Over the last few weeks I ported the libebur128 C library to Rust, both with a proper Rust API as well as a 100% compatible C API.
A few months ago I wrote a new GStreamer plugin: an audio filter for live loudness normalization and automatic gain control.
Its code is based on Kyle Swanson’s great FFmpeg filter af_loudnorm, about which he wrote some more technical details on his blog a few years back. I’m not going to repeat all that here, if you’re interested in those details and further links please read Kyle’s blog post.
From a very high-level, the filter works by measuring the loudness of the input following the EBU R128 standard with a 3s lookahead, adjusts the gain to reach the target loudness and then applies a true peak limiter with 10ms to prevent any too high peaks to get passed through. Both the target loudness and the maximum peak can be configured via the loudness-target and max-true-peak properties, same as in the FFmpeg filter. Different to the FFmpeg filter I only implemented the “live” mode and not the two-pass mode that is implemented in FFmpeg, which first measures the loudness of the whole stream and then in a second pass adjusts it.
Below I’ll describe the usage of the filter in GStreamer a bit and also some information about the development process, and the porting of the C code to Rust.
I ported a C library to rust last week, and it went pretty smoothly. The library in question is RNNoise, a library for removing noise from audio. It works well, it runs fast, and best of all it has no knobs that you need to tune. There’s even a rust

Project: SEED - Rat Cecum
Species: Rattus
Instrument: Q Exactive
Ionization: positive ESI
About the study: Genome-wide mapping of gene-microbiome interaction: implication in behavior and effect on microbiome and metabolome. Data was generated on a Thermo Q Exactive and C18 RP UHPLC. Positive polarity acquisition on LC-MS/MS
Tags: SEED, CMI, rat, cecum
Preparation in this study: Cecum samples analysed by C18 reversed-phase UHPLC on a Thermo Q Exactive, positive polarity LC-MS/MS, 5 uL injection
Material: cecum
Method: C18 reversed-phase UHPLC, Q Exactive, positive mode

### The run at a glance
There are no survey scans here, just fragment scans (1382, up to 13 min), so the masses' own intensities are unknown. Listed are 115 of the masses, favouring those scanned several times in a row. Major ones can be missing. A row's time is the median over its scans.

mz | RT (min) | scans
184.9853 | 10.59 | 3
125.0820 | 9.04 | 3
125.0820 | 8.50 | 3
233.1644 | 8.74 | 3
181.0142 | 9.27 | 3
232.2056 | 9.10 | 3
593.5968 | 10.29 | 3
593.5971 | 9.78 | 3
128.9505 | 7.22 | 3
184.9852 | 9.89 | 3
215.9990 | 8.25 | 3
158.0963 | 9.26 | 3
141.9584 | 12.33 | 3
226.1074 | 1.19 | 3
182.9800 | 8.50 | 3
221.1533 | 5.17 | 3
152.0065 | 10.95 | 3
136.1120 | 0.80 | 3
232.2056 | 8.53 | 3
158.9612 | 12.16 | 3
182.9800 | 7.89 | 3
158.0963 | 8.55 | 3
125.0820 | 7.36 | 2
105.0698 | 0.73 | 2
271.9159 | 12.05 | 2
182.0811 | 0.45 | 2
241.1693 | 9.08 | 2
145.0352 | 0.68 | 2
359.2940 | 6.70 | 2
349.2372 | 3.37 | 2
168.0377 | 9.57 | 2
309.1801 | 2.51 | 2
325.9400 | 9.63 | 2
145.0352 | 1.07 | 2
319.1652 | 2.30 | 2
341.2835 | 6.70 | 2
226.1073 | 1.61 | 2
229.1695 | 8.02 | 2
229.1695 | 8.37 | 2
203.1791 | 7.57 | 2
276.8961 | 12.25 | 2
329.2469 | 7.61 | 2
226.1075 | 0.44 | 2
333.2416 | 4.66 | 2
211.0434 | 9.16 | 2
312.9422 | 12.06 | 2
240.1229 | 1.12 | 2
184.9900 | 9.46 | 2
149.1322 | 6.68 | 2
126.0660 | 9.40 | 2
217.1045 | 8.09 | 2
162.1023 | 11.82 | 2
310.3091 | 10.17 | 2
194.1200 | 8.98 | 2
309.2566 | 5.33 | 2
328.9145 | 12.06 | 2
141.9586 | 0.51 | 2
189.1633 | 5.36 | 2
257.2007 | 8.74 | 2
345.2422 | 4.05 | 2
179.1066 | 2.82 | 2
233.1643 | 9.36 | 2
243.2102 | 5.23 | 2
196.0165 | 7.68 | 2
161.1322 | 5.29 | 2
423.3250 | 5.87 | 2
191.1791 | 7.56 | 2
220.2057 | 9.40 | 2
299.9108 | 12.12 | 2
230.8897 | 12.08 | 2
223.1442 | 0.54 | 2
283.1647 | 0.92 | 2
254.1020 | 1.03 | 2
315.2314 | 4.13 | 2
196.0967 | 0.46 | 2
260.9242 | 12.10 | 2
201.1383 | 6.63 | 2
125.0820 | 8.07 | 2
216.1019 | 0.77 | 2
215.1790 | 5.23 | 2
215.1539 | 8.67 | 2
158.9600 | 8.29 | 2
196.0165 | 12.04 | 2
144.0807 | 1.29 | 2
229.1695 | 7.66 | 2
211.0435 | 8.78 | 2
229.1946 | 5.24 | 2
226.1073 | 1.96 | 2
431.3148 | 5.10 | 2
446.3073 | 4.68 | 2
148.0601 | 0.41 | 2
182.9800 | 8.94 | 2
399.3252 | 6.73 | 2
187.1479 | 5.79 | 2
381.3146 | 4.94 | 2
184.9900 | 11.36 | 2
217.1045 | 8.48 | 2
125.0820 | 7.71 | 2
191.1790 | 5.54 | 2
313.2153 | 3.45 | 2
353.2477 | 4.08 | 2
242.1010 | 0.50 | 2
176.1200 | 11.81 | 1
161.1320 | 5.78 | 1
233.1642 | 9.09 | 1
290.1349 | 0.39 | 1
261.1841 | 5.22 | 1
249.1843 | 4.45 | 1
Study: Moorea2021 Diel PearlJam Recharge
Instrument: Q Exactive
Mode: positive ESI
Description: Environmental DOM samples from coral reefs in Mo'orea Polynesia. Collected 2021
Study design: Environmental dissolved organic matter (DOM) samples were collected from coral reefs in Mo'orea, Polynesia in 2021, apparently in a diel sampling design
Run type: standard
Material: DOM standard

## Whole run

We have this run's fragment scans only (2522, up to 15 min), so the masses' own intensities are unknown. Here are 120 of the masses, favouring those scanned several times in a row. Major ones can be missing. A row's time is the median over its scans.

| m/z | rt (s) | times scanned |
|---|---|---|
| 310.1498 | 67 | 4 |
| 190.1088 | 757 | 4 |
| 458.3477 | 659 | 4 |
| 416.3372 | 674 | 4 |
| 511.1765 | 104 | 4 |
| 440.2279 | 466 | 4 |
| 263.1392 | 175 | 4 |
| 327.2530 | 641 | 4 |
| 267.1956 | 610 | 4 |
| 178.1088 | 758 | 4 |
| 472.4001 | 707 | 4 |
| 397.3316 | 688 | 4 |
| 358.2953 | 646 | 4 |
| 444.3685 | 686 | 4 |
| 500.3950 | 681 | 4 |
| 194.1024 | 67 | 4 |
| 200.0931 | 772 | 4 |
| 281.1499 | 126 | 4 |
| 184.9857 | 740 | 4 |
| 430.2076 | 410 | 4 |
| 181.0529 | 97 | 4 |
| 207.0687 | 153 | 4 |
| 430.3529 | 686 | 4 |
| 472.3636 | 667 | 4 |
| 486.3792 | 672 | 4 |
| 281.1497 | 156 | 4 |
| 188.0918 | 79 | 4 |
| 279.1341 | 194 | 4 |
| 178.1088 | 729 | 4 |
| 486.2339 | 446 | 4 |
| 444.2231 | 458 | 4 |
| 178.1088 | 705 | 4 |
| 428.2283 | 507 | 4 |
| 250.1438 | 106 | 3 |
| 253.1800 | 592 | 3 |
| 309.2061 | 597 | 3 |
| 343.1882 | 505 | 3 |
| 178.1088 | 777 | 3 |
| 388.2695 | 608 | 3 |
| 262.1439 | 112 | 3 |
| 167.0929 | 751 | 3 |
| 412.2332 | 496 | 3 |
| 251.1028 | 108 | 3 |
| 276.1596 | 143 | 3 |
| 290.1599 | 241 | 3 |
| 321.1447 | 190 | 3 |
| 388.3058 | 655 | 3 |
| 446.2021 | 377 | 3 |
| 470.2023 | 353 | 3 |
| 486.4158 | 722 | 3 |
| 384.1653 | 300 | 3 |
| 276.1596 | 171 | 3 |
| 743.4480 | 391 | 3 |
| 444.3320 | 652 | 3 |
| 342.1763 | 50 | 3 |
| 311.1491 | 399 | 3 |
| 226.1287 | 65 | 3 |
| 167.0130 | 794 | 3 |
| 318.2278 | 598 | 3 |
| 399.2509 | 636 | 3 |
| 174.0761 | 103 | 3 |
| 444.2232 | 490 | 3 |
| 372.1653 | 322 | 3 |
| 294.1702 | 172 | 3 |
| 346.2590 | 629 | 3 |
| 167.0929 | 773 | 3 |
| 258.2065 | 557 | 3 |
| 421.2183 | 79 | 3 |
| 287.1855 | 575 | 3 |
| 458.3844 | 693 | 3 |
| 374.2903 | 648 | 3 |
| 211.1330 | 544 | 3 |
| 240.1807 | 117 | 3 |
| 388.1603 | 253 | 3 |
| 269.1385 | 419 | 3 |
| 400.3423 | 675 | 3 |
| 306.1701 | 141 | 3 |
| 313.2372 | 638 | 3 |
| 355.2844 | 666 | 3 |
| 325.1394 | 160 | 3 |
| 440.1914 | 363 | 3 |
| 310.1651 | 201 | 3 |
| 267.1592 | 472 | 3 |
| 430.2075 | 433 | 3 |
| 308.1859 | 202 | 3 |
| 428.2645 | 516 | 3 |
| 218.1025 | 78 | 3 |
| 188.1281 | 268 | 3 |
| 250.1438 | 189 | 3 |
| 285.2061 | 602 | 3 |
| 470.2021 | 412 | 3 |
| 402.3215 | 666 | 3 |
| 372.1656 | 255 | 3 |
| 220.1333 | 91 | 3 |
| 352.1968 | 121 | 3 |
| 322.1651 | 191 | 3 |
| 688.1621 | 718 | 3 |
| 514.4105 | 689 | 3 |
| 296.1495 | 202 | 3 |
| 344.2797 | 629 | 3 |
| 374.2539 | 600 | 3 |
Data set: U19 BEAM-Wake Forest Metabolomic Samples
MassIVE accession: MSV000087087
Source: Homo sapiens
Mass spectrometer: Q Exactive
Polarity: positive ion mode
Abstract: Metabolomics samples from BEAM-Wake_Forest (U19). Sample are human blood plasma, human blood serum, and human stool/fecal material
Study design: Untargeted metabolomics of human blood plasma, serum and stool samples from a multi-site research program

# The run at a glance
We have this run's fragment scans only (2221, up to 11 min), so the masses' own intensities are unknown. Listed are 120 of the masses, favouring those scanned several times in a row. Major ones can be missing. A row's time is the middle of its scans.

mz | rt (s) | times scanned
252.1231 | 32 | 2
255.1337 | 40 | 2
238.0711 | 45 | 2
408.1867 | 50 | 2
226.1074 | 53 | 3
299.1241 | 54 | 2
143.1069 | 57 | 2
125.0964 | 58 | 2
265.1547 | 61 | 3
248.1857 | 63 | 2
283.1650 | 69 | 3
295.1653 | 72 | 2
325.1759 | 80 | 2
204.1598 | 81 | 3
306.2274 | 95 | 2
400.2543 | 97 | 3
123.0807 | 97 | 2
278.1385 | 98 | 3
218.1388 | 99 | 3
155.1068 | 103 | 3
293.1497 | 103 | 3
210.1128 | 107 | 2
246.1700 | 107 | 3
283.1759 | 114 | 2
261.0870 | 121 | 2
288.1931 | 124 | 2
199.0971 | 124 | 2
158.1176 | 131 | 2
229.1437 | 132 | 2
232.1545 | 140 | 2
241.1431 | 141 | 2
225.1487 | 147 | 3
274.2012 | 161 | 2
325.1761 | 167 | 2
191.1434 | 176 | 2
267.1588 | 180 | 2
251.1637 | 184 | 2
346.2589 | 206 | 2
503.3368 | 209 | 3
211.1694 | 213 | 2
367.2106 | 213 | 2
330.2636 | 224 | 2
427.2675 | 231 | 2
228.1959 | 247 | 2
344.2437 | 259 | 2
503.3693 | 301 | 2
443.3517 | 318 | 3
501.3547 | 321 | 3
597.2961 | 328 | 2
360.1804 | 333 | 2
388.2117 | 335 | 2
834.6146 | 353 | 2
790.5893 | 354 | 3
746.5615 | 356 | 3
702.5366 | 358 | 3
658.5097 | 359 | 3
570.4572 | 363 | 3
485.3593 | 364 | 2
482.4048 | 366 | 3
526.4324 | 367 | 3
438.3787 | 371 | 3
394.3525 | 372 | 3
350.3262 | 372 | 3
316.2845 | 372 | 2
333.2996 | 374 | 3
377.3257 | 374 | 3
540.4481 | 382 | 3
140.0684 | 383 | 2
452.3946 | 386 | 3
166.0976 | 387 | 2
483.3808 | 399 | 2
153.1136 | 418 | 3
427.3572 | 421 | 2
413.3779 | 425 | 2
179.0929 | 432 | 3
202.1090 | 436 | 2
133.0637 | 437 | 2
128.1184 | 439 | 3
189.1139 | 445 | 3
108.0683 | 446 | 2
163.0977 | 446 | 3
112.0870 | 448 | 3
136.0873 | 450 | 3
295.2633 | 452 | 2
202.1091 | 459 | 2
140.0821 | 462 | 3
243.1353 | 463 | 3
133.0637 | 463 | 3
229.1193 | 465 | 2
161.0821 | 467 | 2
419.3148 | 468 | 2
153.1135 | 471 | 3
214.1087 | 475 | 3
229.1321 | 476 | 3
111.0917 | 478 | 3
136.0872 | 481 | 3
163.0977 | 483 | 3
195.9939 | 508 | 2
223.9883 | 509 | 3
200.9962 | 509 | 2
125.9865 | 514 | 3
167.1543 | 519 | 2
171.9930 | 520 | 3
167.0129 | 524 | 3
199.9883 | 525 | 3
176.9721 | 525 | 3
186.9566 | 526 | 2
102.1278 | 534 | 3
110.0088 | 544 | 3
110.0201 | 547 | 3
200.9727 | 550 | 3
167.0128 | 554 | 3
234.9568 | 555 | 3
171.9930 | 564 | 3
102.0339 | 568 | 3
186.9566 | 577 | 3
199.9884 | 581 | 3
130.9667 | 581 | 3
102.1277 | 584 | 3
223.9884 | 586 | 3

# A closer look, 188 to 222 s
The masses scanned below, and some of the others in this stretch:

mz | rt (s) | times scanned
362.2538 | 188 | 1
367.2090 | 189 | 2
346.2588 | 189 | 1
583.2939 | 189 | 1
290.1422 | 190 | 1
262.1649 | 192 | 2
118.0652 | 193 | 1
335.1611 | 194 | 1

Wavetable Synthesis is a method for synthesizing audio by interpolating between different pre-sampled waveforms stored in a table. It's a very neat way to generate sounds that change over time, allowing the different waveforms to morph into each other slowly in order to create rich and complicated textures.
I've been experimenting with synthesizing audio in the web browser via my web-based DSP project, and figured that wavetable synthesis would be a cool addition to the platform. It seemed like a simple enough thing to implement from scratch and an awesome opportunity to put Rust and WebAssembly to work in a useful way! As it turns out, it's both a really well-fitting usecase for Rust/Wasm and terrific context for a tour of the broader WebAudio landscape.
In this post, we'll throw something random into, well, a math-oven and viola, music! We'll just skip the crash. In other words, we're going to teach our computers to "sing" using idiomatic Rust, backed by a little light physics and music theory.
Shortwave is an internet radio player that lets you search for stations, listen to them and record songs automatically.
In my spare time I’m an emergency services volunteer, and one of the tasks our unit has is to run the radio network and keep track of what’s happening. This can be a pretty stressful job, especially when there’s lots of radio traffic, and it’s not unusual to miss words or entire transmissions.
To help with a personal project that could make the job easier I’d like to implement a basic component of audio processing, the Noise Gate.
View all tags